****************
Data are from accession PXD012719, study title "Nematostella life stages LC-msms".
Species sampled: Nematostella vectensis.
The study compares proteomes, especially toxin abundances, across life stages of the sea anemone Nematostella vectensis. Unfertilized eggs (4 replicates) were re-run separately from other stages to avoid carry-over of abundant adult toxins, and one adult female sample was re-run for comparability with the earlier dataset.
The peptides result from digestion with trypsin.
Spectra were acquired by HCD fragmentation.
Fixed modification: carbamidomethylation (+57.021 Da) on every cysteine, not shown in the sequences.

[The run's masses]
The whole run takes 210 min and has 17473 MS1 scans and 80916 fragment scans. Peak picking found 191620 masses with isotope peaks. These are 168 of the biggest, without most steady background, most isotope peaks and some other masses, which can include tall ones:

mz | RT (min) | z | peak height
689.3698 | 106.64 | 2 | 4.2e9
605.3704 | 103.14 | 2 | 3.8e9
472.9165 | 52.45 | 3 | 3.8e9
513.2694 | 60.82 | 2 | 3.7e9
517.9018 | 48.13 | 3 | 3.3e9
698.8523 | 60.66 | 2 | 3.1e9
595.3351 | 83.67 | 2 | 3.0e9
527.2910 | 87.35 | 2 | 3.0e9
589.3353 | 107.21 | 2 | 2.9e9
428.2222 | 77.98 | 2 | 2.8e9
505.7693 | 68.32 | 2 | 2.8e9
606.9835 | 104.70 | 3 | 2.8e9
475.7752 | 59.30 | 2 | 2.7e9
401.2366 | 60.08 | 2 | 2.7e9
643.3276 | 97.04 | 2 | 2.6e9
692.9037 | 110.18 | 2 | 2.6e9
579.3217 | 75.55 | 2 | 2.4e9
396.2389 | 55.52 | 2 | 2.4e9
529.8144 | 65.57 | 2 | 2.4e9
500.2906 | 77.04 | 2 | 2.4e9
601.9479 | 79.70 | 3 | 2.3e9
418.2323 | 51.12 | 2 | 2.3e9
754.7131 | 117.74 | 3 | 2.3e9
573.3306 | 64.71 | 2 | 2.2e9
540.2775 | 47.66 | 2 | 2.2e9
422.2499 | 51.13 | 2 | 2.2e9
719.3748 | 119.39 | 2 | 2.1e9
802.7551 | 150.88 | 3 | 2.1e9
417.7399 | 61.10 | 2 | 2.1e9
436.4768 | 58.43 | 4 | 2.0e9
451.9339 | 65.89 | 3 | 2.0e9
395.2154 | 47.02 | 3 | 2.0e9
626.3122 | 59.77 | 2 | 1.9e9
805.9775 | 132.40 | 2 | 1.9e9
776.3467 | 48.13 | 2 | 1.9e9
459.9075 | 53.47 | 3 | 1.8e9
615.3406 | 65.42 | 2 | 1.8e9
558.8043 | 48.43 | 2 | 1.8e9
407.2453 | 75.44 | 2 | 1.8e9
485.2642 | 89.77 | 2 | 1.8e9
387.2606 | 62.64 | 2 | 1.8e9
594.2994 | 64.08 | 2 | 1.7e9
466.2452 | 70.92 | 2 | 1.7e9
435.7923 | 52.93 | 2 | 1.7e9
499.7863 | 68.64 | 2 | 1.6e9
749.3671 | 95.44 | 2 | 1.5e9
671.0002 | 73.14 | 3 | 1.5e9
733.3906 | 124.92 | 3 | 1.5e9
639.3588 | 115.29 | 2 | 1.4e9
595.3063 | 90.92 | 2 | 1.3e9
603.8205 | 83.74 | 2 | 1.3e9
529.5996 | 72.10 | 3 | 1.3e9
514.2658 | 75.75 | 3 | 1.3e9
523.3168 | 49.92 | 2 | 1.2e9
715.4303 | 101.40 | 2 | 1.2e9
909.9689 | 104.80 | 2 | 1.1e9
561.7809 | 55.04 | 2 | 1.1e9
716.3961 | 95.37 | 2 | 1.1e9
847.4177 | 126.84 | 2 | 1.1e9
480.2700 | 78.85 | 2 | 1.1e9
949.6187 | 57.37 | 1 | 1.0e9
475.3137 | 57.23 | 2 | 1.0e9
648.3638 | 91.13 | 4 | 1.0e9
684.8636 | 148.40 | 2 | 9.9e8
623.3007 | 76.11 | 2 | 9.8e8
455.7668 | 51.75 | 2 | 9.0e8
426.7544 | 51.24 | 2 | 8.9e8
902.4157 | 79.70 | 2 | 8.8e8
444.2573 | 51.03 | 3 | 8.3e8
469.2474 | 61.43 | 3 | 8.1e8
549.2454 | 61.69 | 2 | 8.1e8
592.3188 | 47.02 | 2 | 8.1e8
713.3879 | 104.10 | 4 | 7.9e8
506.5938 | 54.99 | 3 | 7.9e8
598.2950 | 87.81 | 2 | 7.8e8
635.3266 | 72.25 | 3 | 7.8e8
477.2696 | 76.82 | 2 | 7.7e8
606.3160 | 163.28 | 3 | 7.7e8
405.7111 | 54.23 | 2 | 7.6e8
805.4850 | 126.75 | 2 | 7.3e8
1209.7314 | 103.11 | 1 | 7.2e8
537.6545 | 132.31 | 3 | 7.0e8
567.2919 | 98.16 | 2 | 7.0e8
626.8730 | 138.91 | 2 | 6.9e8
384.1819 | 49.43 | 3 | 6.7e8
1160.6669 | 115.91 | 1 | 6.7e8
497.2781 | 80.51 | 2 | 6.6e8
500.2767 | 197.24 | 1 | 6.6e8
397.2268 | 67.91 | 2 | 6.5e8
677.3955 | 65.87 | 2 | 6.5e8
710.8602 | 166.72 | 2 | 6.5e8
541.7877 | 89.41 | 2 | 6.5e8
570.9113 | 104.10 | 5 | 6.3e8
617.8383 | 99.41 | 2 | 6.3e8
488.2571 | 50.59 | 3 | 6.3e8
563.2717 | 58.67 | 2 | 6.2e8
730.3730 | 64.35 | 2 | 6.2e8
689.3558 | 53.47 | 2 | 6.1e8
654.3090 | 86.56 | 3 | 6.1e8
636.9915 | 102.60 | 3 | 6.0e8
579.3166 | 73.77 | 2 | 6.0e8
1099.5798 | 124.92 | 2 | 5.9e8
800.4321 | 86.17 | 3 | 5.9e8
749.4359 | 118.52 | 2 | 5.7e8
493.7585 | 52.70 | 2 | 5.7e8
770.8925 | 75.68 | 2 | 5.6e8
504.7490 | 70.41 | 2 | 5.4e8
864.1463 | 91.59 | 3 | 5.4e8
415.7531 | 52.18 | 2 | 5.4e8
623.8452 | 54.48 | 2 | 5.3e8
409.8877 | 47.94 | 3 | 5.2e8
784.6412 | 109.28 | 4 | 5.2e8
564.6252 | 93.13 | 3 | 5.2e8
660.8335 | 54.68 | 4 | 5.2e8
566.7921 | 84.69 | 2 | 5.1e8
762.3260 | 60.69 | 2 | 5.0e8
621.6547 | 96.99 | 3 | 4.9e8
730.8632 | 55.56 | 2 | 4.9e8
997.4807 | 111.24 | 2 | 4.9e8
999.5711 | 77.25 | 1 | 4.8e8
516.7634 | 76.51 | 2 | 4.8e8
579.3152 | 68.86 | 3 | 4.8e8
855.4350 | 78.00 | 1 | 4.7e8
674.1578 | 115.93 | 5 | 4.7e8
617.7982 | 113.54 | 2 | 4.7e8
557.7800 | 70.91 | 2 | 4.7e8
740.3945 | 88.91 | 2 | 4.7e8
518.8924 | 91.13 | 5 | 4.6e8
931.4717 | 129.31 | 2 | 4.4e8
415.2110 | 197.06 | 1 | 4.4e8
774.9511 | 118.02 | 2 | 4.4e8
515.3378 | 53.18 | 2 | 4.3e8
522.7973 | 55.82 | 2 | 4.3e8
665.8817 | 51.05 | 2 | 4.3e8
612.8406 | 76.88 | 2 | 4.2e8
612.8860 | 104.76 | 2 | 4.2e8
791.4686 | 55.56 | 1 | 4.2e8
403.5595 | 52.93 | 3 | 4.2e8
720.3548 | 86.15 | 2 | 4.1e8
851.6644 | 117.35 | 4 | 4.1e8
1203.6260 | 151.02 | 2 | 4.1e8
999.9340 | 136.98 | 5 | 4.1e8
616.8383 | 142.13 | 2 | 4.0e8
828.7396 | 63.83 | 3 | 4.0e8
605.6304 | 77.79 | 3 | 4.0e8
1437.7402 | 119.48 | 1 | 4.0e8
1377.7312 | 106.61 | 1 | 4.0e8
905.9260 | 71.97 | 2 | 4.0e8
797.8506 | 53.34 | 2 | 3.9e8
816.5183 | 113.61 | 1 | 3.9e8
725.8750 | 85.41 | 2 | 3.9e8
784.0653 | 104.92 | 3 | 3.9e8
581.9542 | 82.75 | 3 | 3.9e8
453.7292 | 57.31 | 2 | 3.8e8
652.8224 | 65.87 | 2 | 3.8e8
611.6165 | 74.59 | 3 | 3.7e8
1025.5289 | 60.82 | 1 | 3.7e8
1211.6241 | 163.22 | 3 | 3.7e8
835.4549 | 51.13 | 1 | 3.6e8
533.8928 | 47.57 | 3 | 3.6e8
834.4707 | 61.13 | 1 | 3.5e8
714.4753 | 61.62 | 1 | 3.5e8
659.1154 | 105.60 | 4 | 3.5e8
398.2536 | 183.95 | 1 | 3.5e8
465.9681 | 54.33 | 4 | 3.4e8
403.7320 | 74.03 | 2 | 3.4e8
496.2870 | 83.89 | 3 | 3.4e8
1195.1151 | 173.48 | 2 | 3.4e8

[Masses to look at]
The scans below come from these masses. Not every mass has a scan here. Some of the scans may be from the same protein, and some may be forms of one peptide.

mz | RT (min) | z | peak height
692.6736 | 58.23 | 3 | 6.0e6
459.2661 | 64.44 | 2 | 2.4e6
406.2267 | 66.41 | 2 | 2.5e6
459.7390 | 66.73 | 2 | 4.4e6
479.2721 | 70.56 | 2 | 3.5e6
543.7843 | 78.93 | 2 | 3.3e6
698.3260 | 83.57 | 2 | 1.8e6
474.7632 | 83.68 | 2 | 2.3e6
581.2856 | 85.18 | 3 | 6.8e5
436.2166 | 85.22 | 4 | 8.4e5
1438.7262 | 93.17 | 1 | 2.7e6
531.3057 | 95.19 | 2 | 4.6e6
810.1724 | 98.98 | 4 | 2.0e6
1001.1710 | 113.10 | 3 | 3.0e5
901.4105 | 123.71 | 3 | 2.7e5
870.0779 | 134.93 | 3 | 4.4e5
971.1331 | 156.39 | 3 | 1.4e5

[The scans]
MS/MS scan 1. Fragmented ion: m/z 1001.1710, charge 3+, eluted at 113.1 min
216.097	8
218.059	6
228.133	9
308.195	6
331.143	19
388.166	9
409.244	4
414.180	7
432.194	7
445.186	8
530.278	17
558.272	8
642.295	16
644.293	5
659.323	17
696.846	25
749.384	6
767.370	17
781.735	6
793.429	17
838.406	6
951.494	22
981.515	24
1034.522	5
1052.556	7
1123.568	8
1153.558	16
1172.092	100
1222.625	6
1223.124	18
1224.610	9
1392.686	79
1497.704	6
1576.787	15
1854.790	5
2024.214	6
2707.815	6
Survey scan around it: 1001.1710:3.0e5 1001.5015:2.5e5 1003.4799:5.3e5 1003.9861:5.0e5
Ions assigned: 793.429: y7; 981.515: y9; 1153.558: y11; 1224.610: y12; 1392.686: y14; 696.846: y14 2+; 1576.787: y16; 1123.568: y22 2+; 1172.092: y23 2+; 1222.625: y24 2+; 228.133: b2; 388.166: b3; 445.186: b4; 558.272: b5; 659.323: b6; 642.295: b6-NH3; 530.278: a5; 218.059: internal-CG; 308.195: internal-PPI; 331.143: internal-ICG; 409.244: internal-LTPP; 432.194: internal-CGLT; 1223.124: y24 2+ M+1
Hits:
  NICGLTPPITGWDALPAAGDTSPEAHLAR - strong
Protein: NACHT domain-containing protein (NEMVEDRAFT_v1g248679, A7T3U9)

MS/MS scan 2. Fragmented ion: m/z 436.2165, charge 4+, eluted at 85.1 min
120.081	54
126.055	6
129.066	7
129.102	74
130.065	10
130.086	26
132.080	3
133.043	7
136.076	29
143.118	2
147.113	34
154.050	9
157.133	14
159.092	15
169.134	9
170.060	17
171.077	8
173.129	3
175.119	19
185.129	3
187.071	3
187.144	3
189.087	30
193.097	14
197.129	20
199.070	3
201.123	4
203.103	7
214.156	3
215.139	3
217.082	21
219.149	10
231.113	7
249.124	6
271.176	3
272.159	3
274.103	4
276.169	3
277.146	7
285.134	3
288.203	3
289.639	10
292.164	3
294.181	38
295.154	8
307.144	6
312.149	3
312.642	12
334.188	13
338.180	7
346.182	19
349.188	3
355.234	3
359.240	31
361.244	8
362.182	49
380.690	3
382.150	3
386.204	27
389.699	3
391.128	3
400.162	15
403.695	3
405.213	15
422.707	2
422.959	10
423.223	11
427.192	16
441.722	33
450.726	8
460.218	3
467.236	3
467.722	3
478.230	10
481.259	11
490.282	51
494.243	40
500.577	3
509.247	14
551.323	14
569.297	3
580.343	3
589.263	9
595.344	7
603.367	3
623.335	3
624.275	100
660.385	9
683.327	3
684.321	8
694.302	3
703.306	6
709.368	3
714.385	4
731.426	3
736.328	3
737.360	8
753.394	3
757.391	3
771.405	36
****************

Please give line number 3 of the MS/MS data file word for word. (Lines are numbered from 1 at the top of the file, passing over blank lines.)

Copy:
The study compares proteomes, especially toxin abundances, across life stages of the sea anemone Nematostella vectensis. Unfertilized eggs (4 replicates) were re-run separately from other stages to avoid carry-over of abundant adult toxins, and one adult female sample was re-run for comparability with the earlier dataset.